By September 2018, Marvel was developing several limited series for Disney's new streaming service Disney+, to be centered on characters from the MCU films. The series would be produced by Marvel Studios rather than Marvel Television, with Feige taking a "hands-on role" in each series' development, focusing on "continuity of story" with the films and "handling" the actors who would be reprising their roles from the films. Loeb stated that Marvel Television would continue to develop new MCU series, including their own Disney+ series. By September 2019, many of Marvel Television's existing series were cancelled or ending, and several developing projects did not move forward. Variety reported that the industry perception of these events was that Marvel Television was being phased out in favor of the new Marvel Studios series, which had access to well-known MCU characters and much larger budgets than Marvel Television series ever had. A month later, Feige was named Chief Creative Officer of Marvel Entertainment, with Marvel Television moving under Marvel Studios and executives of Marvel Television reporting to Feige. At the end of October, Loeb was expected to leave Marvel by the end of the year.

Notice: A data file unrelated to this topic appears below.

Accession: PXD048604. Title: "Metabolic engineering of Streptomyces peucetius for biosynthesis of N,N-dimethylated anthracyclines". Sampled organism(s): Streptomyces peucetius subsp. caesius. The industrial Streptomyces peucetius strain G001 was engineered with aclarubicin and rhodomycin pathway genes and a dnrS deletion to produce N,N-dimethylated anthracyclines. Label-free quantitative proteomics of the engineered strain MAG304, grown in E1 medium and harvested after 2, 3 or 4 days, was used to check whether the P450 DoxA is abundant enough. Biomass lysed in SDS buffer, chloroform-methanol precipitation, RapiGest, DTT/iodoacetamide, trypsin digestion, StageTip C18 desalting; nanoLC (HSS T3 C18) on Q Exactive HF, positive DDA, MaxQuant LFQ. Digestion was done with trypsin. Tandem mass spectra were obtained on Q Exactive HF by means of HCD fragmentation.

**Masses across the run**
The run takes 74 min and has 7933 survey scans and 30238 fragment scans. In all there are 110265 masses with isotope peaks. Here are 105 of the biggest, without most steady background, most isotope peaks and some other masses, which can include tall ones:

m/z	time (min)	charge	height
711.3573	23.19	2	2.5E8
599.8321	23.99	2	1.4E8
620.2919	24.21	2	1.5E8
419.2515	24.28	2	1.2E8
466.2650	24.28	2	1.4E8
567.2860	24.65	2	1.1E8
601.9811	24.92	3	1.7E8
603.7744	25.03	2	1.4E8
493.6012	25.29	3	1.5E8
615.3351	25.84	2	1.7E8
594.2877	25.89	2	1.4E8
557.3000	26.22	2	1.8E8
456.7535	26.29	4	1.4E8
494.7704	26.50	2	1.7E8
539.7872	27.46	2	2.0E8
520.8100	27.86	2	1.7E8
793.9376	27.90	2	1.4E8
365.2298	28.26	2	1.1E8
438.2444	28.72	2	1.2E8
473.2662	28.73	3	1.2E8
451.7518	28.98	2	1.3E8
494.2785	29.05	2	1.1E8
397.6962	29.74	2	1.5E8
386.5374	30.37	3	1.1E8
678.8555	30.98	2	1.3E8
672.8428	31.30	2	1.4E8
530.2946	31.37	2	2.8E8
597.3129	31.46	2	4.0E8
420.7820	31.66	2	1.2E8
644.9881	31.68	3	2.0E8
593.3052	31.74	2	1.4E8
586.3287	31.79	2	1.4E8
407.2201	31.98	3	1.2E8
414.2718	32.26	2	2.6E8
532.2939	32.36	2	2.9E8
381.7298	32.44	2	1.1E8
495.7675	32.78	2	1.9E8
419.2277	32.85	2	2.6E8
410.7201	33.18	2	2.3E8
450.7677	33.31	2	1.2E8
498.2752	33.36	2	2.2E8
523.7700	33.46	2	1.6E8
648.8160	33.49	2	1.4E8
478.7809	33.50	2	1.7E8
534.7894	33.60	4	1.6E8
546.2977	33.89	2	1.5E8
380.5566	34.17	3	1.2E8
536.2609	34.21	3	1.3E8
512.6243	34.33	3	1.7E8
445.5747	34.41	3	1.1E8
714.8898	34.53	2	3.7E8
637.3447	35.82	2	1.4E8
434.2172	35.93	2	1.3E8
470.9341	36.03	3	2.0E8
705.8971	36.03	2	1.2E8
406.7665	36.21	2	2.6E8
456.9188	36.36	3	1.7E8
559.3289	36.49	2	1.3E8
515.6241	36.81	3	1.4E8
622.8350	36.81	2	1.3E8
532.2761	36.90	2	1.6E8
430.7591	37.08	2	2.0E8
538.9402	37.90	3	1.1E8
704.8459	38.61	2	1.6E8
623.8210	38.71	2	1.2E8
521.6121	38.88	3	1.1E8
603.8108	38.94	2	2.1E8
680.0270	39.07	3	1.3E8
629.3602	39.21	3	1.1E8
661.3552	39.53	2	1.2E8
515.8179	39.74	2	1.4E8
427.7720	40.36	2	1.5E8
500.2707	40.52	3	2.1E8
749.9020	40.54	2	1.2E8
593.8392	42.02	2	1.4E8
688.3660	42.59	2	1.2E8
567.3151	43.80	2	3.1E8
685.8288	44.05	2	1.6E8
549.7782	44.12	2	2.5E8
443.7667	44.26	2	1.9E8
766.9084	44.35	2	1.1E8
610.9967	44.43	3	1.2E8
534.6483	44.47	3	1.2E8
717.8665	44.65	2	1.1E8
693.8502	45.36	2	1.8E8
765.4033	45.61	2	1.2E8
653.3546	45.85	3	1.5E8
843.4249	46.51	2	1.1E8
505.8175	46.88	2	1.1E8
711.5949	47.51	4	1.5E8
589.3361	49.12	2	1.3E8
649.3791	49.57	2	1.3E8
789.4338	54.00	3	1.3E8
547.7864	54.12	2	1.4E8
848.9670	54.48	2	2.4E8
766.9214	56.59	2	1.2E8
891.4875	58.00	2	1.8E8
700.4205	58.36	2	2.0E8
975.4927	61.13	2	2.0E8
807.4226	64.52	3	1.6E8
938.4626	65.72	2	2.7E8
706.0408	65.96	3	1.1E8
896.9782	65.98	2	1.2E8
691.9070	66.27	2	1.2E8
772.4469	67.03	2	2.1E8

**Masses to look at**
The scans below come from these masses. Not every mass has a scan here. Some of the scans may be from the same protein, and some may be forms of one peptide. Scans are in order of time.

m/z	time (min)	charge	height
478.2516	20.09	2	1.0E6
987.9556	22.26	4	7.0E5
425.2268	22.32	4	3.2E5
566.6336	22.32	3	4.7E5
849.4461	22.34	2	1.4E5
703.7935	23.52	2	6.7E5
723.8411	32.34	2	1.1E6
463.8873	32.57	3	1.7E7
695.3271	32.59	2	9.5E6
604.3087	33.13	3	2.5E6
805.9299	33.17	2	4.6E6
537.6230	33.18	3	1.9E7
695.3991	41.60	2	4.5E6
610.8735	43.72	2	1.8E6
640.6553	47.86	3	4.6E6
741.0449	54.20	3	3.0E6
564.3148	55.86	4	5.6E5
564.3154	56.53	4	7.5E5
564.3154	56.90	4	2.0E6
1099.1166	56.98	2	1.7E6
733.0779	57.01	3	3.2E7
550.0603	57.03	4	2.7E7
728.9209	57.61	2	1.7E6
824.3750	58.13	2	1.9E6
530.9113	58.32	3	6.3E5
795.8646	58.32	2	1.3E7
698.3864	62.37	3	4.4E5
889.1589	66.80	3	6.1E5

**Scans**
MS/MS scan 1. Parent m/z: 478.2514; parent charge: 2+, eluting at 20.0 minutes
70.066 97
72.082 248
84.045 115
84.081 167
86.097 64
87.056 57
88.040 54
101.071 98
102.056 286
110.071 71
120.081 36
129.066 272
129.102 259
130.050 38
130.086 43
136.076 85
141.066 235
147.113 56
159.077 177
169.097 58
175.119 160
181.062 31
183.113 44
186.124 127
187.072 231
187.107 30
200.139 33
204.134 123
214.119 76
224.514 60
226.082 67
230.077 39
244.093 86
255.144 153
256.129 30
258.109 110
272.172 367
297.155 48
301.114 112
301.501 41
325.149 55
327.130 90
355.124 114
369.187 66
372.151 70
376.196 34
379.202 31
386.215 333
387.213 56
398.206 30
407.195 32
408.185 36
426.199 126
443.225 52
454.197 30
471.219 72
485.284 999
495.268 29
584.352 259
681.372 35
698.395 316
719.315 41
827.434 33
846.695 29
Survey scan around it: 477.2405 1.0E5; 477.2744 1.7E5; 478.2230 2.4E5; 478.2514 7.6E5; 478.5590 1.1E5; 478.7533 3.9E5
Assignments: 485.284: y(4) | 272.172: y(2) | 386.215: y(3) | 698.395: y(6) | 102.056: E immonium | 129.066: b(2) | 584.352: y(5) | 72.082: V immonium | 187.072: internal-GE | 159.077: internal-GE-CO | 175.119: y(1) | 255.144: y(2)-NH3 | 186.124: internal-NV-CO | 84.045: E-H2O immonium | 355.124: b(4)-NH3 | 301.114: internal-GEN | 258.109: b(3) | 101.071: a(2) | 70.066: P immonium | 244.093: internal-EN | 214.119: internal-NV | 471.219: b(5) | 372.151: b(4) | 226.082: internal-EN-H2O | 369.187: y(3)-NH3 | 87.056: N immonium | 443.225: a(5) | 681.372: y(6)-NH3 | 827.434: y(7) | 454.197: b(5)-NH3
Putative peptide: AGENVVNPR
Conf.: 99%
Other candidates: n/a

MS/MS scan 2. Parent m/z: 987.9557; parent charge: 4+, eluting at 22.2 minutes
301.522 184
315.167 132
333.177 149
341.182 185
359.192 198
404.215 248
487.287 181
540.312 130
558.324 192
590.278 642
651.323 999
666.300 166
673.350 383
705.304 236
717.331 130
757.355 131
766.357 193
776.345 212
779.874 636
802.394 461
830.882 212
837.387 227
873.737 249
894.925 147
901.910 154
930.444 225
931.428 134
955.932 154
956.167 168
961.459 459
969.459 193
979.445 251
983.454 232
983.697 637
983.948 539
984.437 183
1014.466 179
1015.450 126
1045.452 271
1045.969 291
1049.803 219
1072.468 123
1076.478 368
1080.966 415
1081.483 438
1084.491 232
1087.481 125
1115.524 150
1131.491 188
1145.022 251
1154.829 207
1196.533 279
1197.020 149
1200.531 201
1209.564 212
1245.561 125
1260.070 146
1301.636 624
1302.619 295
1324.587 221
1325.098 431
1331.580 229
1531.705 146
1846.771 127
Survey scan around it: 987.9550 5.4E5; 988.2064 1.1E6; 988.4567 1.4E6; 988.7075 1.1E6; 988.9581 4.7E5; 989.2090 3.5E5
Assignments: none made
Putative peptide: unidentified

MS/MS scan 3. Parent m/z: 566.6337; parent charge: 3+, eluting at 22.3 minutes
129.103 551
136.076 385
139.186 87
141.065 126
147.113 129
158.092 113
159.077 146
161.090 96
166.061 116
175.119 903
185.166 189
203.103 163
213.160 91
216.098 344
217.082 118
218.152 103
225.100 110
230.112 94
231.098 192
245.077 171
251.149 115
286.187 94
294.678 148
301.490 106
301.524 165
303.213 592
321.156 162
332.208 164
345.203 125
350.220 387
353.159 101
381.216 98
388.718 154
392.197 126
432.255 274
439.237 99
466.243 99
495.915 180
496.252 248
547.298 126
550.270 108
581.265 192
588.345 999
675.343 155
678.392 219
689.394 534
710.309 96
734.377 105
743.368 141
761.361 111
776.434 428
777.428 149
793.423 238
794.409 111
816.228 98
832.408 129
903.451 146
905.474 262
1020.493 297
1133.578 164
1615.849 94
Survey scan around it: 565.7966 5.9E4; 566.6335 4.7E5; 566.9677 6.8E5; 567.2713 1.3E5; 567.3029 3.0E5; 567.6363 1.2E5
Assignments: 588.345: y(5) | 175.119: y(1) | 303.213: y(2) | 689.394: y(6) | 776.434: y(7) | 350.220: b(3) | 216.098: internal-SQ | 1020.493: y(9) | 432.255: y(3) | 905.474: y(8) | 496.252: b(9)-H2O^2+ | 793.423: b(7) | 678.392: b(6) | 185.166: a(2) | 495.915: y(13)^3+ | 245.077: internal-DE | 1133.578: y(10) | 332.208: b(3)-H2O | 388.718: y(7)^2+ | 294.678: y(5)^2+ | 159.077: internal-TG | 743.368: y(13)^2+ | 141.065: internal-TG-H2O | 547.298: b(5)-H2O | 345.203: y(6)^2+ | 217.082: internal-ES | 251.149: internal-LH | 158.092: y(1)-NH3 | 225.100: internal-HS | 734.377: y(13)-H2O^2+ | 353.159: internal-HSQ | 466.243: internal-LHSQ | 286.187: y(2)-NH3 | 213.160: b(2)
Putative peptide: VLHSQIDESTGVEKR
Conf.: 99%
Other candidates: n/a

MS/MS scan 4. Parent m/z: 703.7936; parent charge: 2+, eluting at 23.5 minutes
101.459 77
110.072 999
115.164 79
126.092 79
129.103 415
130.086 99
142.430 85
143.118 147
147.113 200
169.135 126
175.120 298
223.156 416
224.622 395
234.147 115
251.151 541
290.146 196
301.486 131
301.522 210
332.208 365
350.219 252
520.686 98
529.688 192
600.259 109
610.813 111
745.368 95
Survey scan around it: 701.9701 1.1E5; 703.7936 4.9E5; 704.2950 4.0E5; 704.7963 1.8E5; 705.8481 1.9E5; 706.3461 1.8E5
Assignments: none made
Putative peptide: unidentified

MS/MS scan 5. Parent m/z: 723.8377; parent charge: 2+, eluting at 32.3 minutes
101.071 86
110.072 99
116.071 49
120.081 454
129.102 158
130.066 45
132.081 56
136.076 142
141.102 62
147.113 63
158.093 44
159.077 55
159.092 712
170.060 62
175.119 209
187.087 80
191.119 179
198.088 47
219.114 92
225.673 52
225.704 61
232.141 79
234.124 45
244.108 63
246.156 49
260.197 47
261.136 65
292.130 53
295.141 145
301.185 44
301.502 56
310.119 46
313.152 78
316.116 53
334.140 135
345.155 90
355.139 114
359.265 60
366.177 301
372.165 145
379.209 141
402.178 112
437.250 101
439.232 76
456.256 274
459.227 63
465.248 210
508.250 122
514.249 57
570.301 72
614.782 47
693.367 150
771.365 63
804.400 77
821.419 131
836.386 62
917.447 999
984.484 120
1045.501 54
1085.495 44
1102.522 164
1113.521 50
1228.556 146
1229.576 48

In December, Feige referred to the Marvel Studios series as "a new type of cinematic that we haven't done before", and indicated that he considered them the first MCU stories on television by saying "for the first time... the MCU will be on your TV screen at home on Disney+ and interconnect with the movies and go back and forth". The next day, Marvel Television announced that it would complete work on its existing television series but would stop developing new projects. The division was set to shut down, with several executives moving to Marvel Studios to oversee the completion of existing series including executive producer Karim Zreik. Other staff were laid off, while Loeb was set to remain with the company until the handover was completed. Zreik left Marvel Studios in June 2020 to become the head of television for Phil Lord and Christopher Miller, whose projects include several Marvel-based series for Sony Pictures Television that are intended to connect to the superhero films of the Sony Pictures Universe of Marvel Characters.

Marvel Television

ABC series